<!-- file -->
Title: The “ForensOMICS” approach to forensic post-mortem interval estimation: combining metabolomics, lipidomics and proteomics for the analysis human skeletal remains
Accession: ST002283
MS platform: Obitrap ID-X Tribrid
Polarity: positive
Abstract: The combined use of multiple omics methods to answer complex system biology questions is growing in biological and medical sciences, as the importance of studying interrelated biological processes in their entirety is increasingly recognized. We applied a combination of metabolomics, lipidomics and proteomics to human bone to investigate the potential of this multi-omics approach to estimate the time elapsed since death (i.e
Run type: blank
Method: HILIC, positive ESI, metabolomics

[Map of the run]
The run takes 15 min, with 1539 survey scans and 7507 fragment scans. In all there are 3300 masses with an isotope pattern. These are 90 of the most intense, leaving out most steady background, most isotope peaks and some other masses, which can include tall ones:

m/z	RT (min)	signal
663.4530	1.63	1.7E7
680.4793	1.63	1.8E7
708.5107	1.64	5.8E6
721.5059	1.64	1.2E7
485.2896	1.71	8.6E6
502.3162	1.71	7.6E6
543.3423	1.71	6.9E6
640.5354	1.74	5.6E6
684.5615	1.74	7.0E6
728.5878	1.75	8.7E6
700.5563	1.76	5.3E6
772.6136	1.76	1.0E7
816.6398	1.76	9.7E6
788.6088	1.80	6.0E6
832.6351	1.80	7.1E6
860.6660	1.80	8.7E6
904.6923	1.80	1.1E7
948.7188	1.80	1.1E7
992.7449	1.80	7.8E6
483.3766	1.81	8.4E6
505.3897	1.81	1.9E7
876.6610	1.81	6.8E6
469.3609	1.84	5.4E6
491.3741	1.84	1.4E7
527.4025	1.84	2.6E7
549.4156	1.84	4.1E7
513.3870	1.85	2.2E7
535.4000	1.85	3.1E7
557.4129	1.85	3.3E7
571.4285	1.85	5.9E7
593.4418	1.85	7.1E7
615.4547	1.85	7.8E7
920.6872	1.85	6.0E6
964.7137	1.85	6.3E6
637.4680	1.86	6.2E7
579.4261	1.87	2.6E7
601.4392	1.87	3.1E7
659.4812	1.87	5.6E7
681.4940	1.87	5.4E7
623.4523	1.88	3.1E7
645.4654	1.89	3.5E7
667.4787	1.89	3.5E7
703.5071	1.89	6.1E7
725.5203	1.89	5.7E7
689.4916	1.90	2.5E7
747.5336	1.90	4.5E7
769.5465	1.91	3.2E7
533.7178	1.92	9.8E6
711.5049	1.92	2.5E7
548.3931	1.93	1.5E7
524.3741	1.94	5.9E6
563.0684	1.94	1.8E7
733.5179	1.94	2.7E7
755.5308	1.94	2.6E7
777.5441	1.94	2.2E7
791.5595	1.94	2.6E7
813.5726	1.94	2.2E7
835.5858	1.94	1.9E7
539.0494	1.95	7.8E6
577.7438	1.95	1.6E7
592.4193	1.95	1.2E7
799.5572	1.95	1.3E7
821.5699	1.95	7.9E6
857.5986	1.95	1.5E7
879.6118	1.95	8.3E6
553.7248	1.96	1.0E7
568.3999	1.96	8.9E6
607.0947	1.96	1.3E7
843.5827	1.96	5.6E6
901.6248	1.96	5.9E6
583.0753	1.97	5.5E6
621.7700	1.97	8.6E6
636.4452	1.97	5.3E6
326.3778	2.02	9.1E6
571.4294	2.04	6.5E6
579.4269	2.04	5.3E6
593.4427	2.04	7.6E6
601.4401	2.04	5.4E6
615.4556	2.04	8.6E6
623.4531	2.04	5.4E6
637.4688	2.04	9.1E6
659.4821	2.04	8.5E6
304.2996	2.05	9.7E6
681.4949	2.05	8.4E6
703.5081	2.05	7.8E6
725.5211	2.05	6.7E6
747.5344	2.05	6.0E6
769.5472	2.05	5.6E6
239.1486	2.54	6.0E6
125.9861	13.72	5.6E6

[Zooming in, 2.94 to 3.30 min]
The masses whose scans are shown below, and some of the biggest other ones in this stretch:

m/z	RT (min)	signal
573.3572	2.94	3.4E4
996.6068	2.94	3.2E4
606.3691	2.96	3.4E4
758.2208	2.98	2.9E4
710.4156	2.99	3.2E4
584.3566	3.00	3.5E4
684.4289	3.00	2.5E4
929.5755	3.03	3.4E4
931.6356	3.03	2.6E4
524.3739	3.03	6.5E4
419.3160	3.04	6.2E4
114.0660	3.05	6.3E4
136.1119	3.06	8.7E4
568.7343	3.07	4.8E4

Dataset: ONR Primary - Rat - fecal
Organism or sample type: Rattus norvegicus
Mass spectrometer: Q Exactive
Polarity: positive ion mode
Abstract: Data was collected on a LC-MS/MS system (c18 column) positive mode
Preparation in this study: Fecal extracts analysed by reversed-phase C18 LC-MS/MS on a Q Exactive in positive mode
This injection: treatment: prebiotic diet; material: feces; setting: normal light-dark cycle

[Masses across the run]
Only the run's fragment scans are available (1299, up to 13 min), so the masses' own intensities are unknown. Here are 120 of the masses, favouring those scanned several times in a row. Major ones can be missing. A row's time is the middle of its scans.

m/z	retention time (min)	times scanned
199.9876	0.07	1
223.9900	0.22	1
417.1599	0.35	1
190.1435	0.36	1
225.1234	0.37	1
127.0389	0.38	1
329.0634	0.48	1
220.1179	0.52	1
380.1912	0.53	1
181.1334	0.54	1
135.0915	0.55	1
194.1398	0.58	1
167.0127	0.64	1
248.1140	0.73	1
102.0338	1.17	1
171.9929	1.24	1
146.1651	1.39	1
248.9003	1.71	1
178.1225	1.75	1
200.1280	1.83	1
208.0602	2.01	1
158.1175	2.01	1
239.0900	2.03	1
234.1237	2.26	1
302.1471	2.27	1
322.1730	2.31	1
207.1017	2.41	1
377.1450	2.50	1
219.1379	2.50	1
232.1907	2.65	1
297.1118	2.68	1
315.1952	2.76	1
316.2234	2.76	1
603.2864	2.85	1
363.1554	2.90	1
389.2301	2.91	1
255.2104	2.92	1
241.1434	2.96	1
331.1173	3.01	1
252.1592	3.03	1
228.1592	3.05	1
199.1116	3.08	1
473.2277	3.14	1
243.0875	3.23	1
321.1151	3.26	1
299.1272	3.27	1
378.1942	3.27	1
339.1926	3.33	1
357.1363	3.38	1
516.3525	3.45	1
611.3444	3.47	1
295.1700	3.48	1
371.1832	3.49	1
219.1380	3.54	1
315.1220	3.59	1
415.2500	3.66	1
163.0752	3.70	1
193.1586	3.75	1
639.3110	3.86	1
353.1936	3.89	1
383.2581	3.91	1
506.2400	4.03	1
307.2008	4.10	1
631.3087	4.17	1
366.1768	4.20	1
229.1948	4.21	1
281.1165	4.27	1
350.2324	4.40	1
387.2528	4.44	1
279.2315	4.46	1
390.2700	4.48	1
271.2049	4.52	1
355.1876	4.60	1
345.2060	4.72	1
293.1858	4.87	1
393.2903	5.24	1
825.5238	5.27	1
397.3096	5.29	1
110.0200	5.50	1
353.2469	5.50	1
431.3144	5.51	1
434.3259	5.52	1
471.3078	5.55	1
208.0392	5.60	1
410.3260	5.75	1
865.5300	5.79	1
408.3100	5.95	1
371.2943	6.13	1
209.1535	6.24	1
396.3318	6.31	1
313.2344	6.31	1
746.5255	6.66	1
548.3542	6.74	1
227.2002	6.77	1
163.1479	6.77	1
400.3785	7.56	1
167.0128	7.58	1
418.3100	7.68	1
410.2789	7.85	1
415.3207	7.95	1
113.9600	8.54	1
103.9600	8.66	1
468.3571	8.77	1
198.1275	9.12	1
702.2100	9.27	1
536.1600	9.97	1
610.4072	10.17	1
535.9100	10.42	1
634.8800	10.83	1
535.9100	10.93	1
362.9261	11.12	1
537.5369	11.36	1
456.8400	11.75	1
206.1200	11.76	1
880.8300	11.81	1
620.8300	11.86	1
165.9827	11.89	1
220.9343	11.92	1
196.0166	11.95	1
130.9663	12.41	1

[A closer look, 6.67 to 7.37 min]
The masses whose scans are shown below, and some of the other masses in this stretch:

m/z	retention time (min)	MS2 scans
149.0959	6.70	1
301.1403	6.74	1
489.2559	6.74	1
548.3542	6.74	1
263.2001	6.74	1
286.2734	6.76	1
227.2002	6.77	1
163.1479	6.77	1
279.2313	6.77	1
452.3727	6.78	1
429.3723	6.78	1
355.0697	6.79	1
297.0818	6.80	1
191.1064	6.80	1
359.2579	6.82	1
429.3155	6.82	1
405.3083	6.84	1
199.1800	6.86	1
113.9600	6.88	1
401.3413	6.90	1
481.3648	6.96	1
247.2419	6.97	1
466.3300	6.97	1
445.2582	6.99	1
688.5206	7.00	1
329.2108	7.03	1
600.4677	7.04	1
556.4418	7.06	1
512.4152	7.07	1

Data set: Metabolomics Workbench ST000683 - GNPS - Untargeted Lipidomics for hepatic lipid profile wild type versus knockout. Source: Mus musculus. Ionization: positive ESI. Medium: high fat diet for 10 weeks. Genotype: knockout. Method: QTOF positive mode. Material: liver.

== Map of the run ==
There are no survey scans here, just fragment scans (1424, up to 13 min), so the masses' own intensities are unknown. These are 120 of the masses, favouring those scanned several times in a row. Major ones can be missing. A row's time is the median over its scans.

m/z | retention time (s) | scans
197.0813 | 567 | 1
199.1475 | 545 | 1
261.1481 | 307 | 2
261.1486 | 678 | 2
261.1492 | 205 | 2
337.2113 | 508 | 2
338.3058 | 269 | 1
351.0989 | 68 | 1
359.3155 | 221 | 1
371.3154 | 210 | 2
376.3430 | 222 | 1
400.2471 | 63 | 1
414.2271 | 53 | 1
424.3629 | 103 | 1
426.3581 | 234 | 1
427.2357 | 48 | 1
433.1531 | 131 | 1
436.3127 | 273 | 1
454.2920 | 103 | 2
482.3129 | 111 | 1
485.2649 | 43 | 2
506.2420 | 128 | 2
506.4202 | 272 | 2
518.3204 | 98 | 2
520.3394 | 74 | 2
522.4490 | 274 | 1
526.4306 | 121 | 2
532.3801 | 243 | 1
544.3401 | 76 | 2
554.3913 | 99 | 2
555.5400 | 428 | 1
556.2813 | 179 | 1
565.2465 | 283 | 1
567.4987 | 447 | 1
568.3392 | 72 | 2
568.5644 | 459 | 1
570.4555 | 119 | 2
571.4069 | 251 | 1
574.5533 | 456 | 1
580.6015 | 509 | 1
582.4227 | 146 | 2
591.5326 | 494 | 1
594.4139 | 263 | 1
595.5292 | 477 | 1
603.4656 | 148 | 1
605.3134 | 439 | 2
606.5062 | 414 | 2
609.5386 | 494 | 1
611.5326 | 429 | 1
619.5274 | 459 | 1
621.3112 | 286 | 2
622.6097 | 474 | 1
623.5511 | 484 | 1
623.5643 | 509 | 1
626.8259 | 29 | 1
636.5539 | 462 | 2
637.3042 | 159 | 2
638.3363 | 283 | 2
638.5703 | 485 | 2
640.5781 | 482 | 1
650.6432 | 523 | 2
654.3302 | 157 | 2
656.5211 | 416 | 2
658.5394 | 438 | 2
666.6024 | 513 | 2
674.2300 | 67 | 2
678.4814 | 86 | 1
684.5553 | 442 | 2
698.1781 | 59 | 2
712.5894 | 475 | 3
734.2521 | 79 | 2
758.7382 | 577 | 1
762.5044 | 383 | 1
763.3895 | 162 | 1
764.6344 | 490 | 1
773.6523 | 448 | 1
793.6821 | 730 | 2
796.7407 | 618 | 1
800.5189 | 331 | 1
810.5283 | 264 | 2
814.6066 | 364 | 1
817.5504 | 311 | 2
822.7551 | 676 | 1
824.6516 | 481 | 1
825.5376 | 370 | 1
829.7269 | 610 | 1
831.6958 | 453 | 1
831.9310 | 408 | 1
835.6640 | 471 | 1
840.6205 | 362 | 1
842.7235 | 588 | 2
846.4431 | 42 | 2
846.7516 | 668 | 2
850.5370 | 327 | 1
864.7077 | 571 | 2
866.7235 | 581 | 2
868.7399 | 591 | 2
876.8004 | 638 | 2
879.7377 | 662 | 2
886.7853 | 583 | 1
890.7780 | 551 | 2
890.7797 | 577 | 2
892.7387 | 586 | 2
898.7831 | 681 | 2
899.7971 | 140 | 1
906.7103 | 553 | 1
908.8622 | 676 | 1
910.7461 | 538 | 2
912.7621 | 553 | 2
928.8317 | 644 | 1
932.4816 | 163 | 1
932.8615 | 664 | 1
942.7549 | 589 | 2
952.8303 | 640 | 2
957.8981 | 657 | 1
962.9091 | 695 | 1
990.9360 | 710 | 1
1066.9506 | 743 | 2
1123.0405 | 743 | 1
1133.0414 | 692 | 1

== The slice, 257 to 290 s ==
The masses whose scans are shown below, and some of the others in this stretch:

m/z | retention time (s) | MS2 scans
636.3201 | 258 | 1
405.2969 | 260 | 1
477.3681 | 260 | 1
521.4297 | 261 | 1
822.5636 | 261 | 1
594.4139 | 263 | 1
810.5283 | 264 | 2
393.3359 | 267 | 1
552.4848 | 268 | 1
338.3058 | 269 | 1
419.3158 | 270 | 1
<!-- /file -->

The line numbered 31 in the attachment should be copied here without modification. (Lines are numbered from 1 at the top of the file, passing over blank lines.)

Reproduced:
505.3897	1.81	1.9E7